Secrets of the Third Reich
Part II

"He had one already off of the drawing board and flying and it was capable of 1200 miles an hour. Vertical take-off, 90° changes, much like a helicopter, and of course was far superior to anything the Allies powers had at that time. Secondly they knew he had another craft about to be up and going it was capable of doing 2500 miles per hours, which was double the original. Not only did it have the characteristics of the original craft, but it also had a laser weapon aboard it which capable of penetrating four inches of armour. Needless to say that really spooked the allied forces into making a redemptive attempt against him and bringing him … into a state of capitulation." (6)

Bulgarian Physicist Vladimir Terziski also wrote the following about these Nazi UFOs.

"According to Renato Vesco … Germany was sharing a great deal of the advances in weaponry with their allies the Italians during the war. At the Fiat experimental facility at Lake La Garda, a facility that fittingly bore the name of Air Marshall Hermann Goering, the Italians were experimenting with numerous advanced weapons, rockets and airplanes, created in Germany. In a similar fashion, the Germans kept a close contact with the Japanese military establishment and were supplying it with many advanced weapons. I have discovered for example a photo of a copy of the manned version of the V-1 – the Reichenberg – produced in Japan by Mitsubishi. The best fighter in the world, the push-pull twin propeller Dornier-335 was duplicated at the Kawashima works."

This appears to be the extent of information that can be verified to a degree. However there is much more that ‘fits’ within the known facts, but cannot be verified independently and therefore may well be fiction portrayed as fact. That said, much of the following information does flow with the themes explored further in the subsequent chapters of this book.

Claims have also been made that Nazi Occult societies were involved in the development of such unconventional saucer craft. One such, the ‘Vril Society’ was allegedly ‘channelling’ messages from an alien civilization in the Aldebaran solar system and planned to develop a craft that could make physical contact with the civilization there. This may or may not be true; but there was certainly a high level of occult activity in mid-Europe at that time, and no doubt organizations did exist then with unconventional beliefs just as they do today.

Whatever the truth of this, by 1934 the Vril Society had apparently developed its first UFO shaped aircraft, known as the Vril 1, which was propelled by an anti-gravity effect. (This was the same year as Viktor Schauberger discussed his flying disk ideas with Hitler.)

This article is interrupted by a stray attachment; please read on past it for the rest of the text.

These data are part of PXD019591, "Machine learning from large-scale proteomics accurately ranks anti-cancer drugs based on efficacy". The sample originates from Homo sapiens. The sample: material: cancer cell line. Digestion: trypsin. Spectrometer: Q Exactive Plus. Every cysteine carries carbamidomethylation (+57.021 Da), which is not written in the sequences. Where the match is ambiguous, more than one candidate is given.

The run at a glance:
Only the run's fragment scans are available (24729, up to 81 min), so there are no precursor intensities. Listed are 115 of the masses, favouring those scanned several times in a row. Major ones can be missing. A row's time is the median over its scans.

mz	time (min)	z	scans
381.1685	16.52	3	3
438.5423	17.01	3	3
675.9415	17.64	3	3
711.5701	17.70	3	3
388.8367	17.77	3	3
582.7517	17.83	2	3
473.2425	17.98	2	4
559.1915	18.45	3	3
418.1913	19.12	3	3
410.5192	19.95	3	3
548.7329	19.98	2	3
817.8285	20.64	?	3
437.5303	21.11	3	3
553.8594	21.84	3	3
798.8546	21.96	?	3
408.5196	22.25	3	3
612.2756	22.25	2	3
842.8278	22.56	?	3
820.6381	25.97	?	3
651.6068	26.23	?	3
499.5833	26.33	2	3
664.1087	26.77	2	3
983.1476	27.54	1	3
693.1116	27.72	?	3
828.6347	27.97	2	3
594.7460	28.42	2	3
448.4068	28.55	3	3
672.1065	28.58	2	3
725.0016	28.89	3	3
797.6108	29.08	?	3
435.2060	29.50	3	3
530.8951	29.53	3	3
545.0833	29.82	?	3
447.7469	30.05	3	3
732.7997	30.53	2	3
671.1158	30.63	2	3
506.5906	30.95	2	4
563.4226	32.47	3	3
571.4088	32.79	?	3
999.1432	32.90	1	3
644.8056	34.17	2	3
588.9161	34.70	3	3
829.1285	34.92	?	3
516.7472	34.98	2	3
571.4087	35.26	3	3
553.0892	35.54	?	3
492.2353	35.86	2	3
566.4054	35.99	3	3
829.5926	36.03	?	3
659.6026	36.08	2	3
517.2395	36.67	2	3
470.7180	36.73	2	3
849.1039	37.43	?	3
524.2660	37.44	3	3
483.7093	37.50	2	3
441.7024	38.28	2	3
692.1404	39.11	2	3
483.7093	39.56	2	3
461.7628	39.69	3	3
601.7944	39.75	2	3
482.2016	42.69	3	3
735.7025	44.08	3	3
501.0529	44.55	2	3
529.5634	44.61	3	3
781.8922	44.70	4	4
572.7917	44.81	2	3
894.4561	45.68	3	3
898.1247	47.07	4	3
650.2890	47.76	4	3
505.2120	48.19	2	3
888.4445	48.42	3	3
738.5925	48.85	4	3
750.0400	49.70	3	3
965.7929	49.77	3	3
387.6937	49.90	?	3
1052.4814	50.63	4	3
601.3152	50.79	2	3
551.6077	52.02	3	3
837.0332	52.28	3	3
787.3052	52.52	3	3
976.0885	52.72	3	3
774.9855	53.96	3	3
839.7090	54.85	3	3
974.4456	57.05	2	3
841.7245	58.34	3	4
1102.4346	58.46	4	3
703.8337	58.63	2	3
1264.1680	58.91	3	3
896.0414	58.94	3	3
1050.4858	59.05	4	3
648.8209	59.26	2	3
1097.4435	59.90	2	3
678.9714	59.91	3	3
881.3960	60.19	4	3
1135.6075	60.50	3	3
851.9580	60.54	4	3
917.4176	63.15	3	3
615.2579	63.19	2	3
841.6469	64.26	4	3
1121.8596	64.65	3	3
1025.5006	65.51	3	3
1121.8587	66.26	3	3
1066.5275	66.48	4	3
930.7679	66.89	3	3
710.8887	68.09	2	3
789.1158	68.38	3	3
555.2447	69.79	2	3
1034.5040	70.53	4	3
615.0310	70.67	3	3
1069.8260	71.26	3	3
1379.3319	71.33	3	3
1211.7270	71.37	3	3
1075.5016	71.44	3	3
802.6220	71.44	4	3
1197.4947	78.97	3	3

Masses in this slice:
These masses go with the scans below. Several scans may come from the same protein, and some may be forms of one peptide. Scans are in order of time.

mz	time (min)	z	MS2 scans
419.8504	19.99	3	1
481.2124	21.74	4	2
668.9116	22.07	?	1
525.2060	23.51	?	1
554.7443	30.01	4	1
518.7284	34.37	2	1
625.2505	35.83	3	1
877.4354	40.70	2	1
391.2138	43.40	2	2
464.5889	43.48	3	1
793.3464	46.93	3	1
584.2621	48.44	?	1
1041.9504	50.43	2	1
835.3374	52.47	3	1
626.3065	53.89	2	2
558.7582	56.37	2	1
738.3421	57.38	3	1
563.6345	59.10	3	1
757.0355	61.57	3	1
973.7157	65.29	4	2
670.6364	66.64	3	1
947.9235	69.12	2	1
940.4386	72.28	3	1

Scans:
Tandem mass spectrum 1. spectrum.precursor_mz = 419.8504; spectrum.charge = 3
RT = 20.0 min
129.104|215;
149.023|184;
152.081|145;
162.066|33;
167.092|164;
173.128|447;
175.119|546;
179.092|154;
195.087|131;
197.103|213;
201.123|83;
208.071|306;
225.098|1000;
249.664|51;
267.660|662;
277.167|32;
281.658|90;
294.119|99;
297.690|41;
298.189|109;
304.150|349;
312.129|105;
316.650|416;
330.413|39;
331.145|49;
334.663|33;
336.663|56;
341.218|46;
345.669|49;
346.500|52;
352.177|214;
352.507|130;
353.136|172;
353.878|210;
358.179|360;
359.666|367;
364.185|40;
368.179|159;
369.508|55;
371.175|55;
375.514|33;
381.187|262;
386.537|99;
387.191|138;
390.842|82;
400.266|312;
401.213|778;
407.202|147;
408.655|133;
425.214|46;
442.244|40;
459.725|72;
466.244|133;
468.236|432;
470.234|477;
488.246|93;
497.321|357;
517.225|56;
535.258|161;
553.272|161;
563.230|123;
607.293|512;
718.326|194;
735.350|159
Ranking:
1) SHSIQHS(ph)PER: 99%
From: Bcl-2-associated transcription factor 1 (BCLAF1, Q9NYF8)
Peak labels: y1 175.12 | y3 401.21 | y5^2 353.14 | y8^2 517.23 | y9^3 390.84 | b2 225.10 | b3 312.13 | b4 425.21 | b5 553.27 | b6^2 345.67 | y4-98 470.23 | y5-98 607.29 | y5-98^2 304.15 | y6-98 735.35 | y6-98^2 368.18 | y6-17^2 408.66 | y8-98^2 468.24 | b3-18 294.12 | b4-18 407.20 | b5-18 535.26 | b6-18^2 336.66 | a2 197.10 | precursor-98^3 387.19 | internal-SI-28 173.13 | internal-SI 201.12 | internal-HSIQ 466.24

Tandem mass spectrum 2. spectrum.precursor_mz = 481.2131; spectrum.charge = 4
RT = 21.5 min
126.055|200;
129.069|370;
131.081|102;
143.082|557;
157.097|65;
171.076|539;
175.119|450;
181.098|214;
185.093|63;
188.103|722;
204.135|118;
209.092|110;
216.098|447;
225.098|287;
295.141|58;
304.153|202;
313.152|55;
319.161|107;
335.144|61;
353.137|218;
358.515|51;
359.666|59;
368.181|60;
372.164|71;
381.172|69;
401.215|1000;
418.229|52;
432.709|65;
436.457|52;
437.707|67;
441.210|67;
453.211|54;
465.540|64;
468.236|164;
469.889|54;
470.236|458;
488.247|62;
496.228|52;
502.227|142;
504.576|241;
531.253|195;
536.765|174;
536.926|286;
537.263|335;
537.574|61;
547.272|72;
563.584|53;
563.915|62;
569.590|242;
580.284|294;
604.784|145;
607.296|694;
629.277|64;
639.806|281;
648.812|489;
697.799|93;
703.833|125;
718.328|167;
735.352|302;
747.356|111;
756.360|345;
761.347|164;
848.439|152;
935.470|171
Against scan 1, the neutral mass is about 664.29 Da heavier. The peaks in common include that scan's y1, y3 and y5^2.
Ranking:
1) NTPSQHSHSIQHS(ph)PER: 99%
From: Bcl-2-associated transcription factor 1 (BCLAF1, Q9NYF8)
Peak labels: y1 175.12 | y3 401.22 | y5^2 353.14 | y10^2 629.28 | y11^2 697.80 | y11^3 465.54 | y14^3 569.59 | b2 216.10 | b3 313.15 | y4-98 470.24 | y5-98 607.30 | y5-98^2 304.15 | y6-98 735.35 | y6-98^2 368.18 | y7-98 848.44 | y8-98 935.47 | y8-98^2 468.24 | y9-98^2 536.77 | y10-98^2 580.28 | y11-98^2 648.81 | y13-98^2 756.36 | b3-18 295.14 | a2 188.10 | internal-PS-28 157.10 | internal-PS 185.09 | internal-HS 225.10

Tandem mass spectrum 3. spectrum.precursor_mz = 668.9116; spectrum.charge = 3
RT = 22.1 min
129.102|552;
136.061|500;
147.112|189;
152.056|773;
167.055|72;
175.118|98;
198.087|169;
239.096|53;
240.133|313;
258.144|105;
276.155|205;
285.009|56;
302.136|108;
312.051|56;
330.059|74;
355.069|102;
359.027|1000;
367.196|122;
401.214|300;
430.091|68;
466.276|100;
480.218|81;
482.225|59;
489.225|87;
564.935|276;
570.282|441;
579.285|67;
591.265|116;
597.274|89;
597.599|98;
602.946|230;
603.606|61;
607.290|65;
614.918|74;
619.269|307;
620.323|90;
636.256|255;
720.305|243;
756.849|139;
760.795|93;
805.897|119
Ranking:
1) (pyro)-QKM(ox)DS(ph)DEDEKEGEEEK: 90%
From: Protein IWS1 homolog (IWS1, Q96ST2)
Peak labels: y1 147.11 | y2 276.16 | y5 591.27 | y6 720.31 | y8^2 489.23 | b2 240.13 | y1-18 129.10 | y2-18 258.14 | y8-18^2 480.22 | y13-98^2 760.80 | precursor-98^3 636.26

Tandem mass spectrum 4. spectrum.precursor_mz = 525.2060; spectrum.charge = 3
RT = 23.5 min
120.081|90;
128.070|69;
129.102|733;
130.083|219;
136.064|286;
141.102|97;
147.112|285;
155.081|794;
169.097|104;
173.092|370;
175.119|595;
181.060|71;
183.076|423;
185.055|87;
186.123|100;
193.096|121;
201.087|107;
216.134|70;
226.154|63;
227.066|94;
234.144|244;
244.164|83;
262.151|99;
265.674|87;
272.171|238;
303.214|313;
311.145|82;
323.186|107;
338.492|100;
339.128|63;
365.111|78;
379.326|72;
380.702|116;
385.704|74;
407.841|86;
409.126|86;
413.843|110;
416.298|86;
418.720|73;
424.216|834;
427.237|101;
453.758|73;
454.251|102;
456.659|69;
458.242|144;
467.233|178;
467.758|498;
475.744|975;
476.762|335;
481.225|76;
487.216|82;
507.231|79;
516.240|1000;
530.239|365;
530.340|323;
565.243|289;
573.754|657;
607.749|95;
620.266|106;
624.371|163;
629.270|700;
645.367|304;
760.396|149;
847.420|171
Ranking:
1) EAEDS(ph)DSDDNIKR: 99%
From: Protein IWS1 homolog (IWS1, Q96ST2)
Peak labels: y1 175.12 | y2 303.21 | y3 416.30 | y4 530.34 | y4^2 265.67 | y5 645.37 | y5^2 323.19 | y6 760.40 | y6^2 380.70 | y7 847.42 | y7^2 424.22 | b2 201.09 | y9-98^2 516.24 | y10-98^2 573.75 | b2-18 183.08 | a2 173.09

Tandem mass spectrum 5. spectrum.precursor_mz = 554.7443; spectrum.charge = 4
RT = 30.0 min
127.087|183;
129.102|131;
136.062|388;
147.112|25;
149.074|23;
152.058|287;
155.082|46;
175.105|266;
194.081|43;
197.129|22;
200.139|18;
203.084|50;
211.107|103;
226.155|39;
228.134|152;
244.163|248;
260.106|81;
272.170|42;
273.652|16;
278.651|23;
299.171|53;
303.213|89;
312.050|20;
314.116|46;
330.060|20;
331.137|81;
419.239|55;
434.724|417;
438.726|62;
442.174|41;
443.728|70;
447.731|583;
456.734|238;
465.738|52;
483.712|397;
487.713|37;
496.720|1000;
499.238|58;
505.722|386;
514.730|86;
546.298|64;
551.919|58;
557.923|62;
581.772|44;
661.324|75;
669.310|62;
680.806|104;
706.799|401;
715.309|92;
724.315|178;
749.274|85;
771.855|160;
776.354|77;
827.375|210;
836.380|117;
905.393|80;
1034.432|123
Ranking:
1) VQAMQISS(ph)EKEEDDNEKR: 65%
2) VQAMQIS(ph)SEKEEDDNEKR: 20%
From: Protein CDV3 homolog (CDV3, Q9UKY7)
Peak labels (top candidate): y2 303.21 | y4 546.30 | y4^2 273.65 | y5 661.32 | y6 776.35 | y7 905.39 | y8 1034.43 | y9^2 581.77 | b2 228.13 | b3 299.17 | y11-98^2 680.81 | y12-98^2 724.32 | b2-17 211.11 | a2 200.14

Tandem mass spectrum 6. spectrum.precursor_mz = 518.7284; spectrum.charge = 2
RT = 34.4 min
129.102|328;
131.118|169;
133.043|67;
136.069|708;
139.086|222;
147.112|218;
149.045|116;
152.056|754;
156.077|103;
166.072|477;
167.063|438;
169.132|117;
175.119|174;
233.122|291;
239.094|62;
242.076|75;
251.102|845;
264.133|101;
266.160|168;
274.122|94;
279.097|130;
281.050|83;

The society then allegedly went on to develop this craft, and later - and again allegedly - produced the RFC-2. This craft was apparently 16 feet long and fitted with an improved propulsion system and for the first time, magnetic impulse steering. Interestingly, when in flight, it reportedly produced colour effects normally associated with UFOs.

Yet the RFC-2 was largely ignored with only the SS showing an interest in the Vril Society’s work. An inner organization of the SS then set up its own SSE-4 department to develop new alternative technologies to ensure Germany no longer had to be dependent on external sources of energy and it began work on its own version of the RFC or Vril.

By 1939 the SS had produced the RFC-5, which it called the Haunebu 1 (click image right). In August 1939 the machine made its maiden flight and proved its viability, being more than 65 foot in diameter and offering considerable storage space. By the end of 1940 the RFC-2 (Haunebu II - click image left) had entered service as a reconnaissance aircraft and there is certainly photographic evidence to support this, for example an RFC-2 was photographed near Antarctica in 1940 (see next chapter.) It should be noted that there is scant corroborative and historically verifiable information to support these claims, however the design of the Haunebu II should be noted for future reference.

Whatever their exact nature, it appears confirmed that a range of alternative design aircraft were by now either on the drawing board, hovering above the ground, or crashing into it. Some of these designs proved viable and successes were being reported. On 17th April 1945 Miethe was able to advise Hitler that the V-7 had been tested in the skies above the Baltic. This particular craft was a supersonic helicopter fitted with 12 BMW Turbo aggregate engines. During its first test it reached an altitude of 78000feet and then 80000 feet on its second test. Miethe reported that the new craft could be powered by unconventional energy sources in principle. However these new technologies were coming on-line too late, for the war was already being lost and won.

Within months the Allies and Russians had poured into central Europe, Hitler was dead and the war apparently over.

And as soon as the war was over, ghost rockets started appearing over Scandinavia and within two years ‘flying saucers’ were being reported wholesale over mainland United States.

It was no co-incidence.